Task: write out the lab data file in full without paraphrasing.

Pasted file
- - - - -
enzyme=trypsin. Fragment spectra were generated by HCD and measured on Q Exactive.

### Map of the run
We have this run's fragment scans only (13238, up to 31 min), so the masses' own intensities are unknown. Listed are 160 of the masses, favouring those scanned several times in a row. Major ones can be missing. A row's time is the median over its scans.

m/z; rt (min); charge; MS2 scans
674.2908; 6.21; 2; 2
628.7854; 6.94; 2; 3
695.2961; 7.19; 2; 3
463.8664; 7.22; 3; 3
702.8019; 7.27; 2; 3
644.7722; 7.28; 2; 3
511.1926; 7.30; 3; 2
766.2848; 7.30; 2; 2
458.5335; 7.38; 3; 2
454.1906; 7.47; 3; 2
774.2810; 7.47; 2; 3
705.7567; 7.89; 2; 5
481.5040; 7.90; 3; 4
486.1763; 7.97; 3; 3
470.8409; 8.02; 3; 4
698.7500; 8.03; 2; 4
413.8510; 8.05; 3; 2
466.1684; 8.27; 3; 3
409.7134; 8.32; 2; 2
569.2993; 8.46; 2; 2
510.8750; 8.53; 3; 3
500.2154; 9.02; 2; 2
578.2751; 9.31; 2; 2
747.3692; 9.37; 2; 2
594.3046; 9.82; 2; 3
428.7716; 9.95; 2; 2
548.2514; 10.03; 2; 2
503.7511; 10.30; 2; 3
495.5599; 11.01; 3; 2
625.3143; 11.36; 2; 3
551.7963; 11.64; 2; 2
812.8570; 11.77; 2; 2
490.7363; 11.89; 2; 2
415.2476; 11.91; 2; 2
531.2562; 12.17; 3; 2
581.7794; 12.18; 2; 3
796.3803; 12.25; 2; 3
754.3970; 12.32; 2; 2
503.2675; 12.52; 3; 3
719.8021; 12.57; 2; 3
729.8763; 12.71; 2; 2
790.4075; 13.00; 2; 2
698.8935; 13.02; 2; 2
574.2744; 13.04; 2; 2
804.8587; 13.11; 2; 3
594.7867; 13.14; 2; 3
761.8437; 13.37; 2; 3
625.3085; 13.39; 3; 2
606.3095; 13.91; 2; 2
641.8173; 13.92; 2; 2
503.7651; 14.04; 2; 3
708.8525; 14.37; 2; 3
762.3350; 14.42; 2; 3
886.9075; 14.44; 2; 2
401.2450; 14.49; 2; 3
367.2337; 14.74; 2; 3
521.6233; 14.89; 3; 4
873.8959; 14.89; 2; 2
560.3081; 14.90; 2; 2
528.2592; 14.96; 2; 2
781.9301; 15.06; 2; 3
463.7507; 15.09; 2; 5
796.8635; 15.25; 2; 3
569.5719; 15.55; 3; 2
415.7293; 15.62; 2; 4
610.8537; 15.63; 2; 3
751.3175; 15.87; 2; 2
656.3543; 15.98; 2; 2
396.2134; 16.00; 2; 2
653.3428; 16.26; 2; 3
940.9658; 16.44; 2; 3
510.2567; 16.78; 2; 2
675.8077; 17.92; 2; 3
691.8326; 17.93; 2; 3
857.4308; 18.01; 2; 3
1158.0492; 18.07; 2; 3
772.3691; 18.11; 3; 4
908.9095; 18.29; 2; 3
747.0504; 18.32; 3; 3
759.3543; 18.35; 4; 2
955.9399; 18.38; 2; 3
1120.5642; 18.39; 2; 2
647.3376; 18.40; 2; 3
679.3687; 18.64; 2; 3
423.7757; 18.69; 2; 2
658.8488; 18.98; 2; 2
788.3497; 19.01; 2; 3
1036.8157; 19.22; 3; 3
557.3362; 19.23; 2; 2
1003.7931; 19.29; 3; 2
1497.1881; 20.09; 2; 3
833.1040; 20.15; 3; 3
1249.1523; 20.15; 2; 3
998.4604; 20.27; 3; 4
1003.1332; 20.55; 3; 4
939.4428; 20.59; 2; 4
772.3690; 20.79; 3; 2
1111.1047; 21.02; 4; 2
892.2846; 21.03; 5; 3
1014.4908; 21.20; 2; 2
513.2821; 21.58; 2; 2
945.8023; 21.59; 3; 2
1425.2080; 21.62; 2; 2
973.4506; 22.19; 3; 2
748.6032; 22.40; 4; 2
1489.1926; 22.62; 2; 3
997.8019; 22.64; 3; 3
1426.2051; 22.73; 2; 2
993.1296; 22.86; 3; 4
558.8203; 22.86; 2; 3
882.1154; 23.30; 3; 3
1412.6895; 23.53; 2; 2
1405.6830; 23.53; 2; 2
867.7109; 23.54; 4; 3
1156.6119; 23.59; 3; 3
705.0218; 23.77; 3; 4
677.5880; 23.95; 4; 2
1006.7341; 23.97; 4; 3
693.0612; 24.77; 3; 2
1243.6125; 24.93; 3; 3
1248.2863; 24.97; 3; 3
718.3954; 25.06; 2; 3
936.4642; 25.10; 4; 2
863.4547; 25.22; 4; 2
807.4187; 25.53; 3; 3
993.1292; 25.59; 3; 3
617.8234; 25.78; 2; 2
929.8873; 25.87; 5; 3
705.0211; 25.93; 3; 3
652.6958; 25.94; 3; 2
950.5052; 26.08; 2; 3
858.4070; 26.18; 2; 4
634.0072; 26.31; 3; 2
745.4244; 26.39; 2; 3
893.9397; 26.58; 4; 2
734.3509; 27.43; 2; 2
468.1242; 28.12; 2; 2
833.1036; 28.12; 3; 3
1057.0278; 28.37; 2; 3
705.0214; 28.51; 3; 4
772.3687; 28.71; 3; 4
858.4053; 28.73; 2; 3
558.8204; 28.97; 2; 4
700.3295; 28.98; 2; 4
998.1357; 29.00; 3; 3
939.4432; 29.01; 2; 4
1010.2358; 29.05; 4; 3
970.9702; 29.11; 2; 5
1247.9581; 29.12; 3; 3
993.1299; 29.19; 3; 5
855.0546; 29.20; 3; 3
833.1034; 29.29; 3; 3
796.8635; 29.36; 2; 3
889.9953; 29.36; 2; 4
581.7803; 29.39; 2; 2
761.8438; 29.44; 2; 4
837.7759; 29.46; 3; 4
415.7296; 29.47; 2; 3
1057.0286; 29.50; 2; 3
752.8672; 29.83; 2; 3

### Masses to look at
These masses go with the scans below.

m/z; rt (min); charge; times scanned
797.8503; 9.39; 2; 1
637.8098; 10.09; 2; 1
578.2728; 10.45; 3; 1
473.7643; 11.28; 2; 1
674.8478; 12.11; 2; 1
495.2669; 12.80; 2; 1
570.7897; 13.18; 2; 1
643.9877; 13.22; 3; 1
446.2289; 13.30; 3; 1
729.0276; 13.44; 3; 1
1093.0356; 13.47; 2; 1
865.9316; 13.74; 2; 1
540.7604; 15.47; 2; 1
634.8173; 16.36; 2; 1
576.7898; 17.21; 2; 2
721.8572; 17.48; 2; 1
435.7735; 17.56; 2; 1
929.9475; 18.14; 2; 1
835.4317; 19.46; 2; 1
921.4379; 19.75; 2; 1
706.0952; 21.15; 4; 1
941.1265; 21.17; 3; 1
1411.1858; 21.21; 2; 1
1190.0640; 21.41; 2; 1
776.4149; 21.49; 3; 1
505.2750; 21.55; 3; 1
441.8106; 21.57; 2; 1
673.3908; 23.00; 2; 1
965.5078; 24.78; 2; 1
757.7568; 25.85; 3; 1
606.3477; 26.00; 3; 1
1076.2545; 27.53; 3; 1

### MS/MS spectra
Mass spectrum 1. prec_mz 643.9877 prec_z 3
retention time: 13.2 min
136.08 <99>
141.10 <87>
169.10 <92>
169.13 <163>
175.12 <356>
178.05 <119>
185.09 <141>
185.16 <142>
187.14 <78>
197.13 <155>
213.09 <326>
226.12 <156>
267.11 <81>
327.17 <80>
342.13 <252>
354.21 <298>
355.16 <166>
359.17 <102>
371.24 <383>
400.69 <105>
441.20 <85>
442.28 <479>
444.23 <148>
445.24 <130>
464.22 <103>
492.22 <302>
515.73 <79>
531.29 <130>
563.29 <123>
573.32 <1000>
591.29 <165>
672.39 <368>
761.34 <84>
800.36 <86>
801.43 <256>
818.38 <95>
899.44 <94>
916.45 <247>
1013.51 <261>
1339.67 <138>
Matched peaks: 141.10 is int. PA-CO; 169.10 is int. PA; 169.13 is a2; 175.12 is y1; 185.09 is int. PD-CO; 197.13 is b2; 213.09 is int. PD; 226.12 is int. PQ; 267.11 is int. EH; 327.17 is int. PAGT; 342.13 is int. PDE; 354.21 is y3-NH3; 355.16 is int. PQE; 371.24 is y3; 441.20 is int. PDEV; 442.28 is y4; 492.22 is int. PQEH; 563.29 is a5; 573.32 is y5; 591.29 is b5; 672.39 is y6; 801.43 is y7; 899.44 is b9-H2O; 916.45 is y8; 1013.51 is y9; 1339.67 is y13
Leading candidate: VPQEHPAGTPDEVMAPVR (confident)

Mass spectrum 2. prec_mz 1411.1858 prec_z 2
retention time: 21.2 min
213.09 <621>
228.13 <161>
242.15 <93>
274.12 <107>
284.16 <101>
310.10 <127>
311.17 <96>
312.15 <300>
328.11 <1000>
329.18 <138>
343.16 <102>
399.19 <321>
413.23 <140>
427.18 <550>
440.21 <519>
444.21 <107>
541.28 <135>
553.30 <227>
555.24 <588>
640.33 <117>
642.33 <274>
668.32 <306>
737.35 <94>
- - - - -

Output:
enzyme=trypsin. Fragment spectra were generated by HCD and measured on Q Exactive.

### Map of the run
We have this run's fragment scans only (13238, up to 31 min), so the masses' own intensities are unknown. Listed are 160 of the masses, favouring those scanned several times in a row. Major ones can be missing. A row's time is the median over its scans.

m/z; rt (min); charge; MS2 scans
674.2908; 6.21; 2; 2
628.7854; 6.94; 2; 3
695.2961; 7.19; 2; 3
463.8664; 7.22; 3; 3
702.8019; 7.27; 2; 3
644.7722; 7.28; 2; 3
511.1926; 7.30; 3; 2
766.2848; 7.30; 2; 2
458.5335; 7.38; 3; 2
454.1906; 7.47; 3; 2
774.2810; 7.47; 2; 3
705.7567; 7.89; 2; 5
481.5040; 7.90; 3; 4
486.1763; 7.97; 3; 3
470.8409; 8.02; 3; 4
698.7500; 8.03; 2; 4
413.8510; 8.05; 3; 2
466.1684; 8.27; 3; 3
409.7134; 8.32; 2; 2
569.2993; 8.46; 2; 2
510.8750; 8.53; 3; 3
500.2154; 9.02; 2; 2
578.2751; 9.31; 2; 2
747.3692; 9.37; 2; 2
594.3046; 9.82; 2; 3
428.7716; 9.95; 2; 2
548.2514; 10.03; 2; 2
503.7511; 10.30; 2; 3
495.5599; 11.01; 3; 2
625.3143; 11.36; 2; 3
551.7963; 11.64; 2; 2
812.8570; 11.77; 2; 2
490.7363; 11.89; 2; 2
415.2476; 11.91; 2; 2
531.2562; 12.17; 3; 2
581.7794; 12.18; 2; 3
796.3803; 12.25; 2; 3
754.3970; 12.32; 2; 2
503.2675; 12.52; 3; 3
719.8021; 12.57; 2; 3
729.8763; 12.71; 2; 2
790.4075; 13.00; 2; 2
698.8935; 13.02; 2; 2
574.2744; 13.04; 2; 2
804.8587; 13.11; 2; 3
594.7867; 13.14; 2; 3
761.8437; 13.37; 2; 3
625.3085; 13.39; 3; 2
606.3095; 13.91; 2; 2
641.8173; 13.92; 2; 2
503.7651; 14.04; 2; 3
708.8525; 14.37; 2; 3
762.3350; 14.42; 2; 3
886.9075; 14.44; 2; 2
401.2450; 14.49; 2; 3
367.2337; 14.74; 2; 3
521.6233; 14.89; 3; 4
873.8959; 14.89; 2; 2
560.3081; 14.90; 2; 2
528.2592; 14.96; 2; 2
781.9301; 15.06; 2; 3
463.7507; 15.09; 2; 5
796.8635; 15.25; 2; 3
569.5719; 15.55; 3; 2
415.7293; 15.62; 2; 4
610.8537; 15.63; 2; 3
751.3175; 15.87; 2; 2
656.3543; 15.98; 2; 2
396.2134; 16.00; 2; 2
653.3428; 16.26; 2; 3
940.9658; 16.44; 2; 3
510.2567; 16.78; 2; 2
675.8077; 17.92; 2; 3
691.8326; 17.93; 2; 3
857.4308; 18.01; 2; 3
1158.0492; 18.07; 2; 3
772.3691; 18.11; 3; 4
908.9095; 18.29; 2; 3
747.0504; 18.32; 3; 3
759.3543; 18.35; 4; 2
955.9399; 18.38; 2; 3
1120.5642; 18.39; 2; 2
647.3376; 18.40; 2; 3
679.3687; 18.64; 2; 3
423.7757; 18.69; 2; 2
658.8488; 18.98; 2; 2
788.3497; 19.01; 2; 3
1036.8157; 19.22; 3; 3
557.3362; 19.23; 2; 2
1003.7931; 19.29; 3; 2
1497.1881; 20.09; 2; 3
833.1040; 20.15; 3; 3
1249.1523; 20.15; 2; 3
998.4604; 20.27; 3; 4
1003.1332; 20.55; 3; 4
939.4428; 20.59; 2; 4
772.3690; 20.79; 3; 2
1111.1047; 21.02; 4; 2
892.2846; 21.03; 5; 3
1014.4908; 21.20; 2; 2
513.2821; 21.58; 2; 2
945.8023; 21.59; 3; 2
1425.2080; 21.62; 2; 2
973.4506; 22.19; 3; 2
748.6032; 22.40; 4; 2
1489.1926; 22.62; 2; 3
997.8019; 22.64; 3; 3
1426.2051; 22.73; 2; 2
993.1296; 22.86; 3; 4
558.8203; 22.86; 2; 3
882.1154; 23.30; 3; 3
1412.6895; 23.53; 2; 2
1405.6830; 23.53; 2; 2
867.7109; 23.54; 4; 3
1156.6119; 23.59; 3; 3
705.0218; 23.77; 3; 4
677.5880; 23.95; 4; 2
1006.7341; 23.97; 4; 3
693.0612; 24.77; 3; 2
1243.6125; 24.93; 3; 3
1248.2863; 24.97; 3; 3
718.3954; 25.06; 2; 3
936.4642; 25.10; 4; 2
863.4547; 25.22; 4; 2
807.4187; 25.53; 3; 3
993.1292; 25.59; 3; 3
617.8234; 25.78; 2; 2
929.8873; 25.87; 5; 3
705.0211; 25.93; 3; 3
652.6958; 25.94; 3; 2
950.5052; 26.08; 2; 3
858.4070; 26.18; 2; 4
634.0072; 26.31; 3; 2
745.4244; 26.39; 2; 3
893.9397; 26.58; 4; 2
734.3509; 27.43; 2; 2
468.1242; 28.12; 2; 2
833.1036; 28.12; 3; 3
1057.0278; 28.37; 2; 3
705.0214; 28.51; 3; 4
772.3687; 28.71; 3; 4
858.4053; 28.73; 2; 3
558.8204; 28.97; 2; 4
700.3295; 28.98; 2; 4
998.1357; 29.00; 3; 3
939.4432; 29.01; 2; 4
1010.2358; 29.05; 4; 3
970.9702; 29.11; 2; 5
1247.9581; 29.12; 3; 3
993.1299; 29.19; 3; 5
855.0546; 29.20; 3; 3
833.1034; 29.29; 3; 3
796.8635; 29.36; 2; 3
889.9953; 29.36; 2; 4
581.7803; 29.39; 2; 2
761.8438; 29.44; 2; 4
837.7759; 29.46; 3; 4
415.7296; 29.47; 2; 3
1057.0286; 29.50; 2; 3
752.8672; 29.83; 2; 3

### Masses to look at
These masses go with the scans below.

m/z; rt (min); charge; times scanned
797.8503; 9.39; 2; 1
637.8098; 10.09; 2; 1
578.2728; 10.45; 3; 1
473.7643; 11.28; 2; 1
674.8478; 12.11; 2; 1
495.2669; 12.80; 2; 1
570.7897; 13.18; 2; 1
643.9877; 13.22; 3; 1
446.2289; 13.30; 3; 1
729.0276; 13.44; 3; 1
1093.0356; 13.47; 2; 1
865.9316; 13.74; 2; 1
540.7604; 15.47; 2; 1
634.8173; 16.36; 2; 1
576.7898; 17.21; 2; 2
721.8572; 17.48; 2; 1
435.7735; 17.56; 2; 1
929.9475; 18.14; 2; 1
835.4317; 19.46; 2; 1
921.4379; 19.75; 2; 1
706.0952; 21.15; 4; 1
941.1265; 21.17; 3; 1
1411.1858; 21.21; 2; 1
1190.0640; 21.41; 2; 1
776.4149; 21.49; 3; 1
505.2750; 21.55; 3; 1
441.8106; 21.57; 2; 1
673.3908; 23.00; 2; 1
965.5078; 24.78; 2; 1
757.7568; 25.85; 3; 1
606.3477; 26.00; 3; 1
1076.2545; 27.53; 3; 1

### MS/MS spectra
Mass spectrum 1. prec_mz 643.9877 prec_z 3
retention time: 13.2 min
136.08 <99>
141.10 <87>
169.10 <92>
169.13 <163>
175.12 <356>
178.05 <119>
185.09 <141>
185.16 <142>
187.14 <78>
197.13 <155>
213.09 <326>
226.12 <156>
267.11 <81>
327.17 <80>
342.13 <252>
354.21 <298>
355.16 <166>
359.17 <102>
371.24 <383>
400.69 <105>
441.20 <85>
442.28 <479>
444.23 <148>
445.24 <130>
464.22 <103>
492.22 <302>
515.73 <79>
531.29 <130>
563.29 <123>
573.32 <1000>
591.29 <165>
672.39 <368>
761.34 <84>
800.36 <86>
801.43 <256>
818.38 <95>
899.44 <94>
916.45 <247>
1013.51 <261>
1339.67 <138>
Matched peaks: 141.10 is int. PA-CO; 169.10 is int. PA; 169.13 is a2; 175.12 is y1; 185.09 is int. PD-CO; 197.13 is b2; 213.09 is int. PD; 226.12 is int. PQ; 267.11 is int. EH; 327.17 is int. PAGT; 342.13 is int. PDE; 354.21 is y3-NH3; 355.16 is int. PQE; 371.24 is y3; 441.20 is int. PDEV; 442.28 is y4; 492.22 is int. PQEH; 563.29 is a5; 573.32 is y5; 591.29 is b5; 672.39 is y6; 801.43 is y7; 899.44 is b9-H2O; 916.45 is y8; 1013.51 is y9; 1339.67 is y13
Leading candidate: VPQEHPAGTPDEVMAPVR (confident)

Mass spectrum 2. prec_mz 1411.1858 prec_z 2
retention time: 21.2 min
213.09 <621>
228.13 <161>
242.15 <93>
274.12 <107>
284.16 <101>
310.10 <127>
311.17 <96>
312.15 <300>
328.11 <1000>
329.18 <138>
343.16 <102>
399.19 <321>
413.23 <140>
427.18 <550>
440.21 <519>
444.21 <107>
541.28 <135>
553.30 <227>
555.24 <588>
640.33 <117>
642.33 <274>
668.32 <306>
737.35 <94>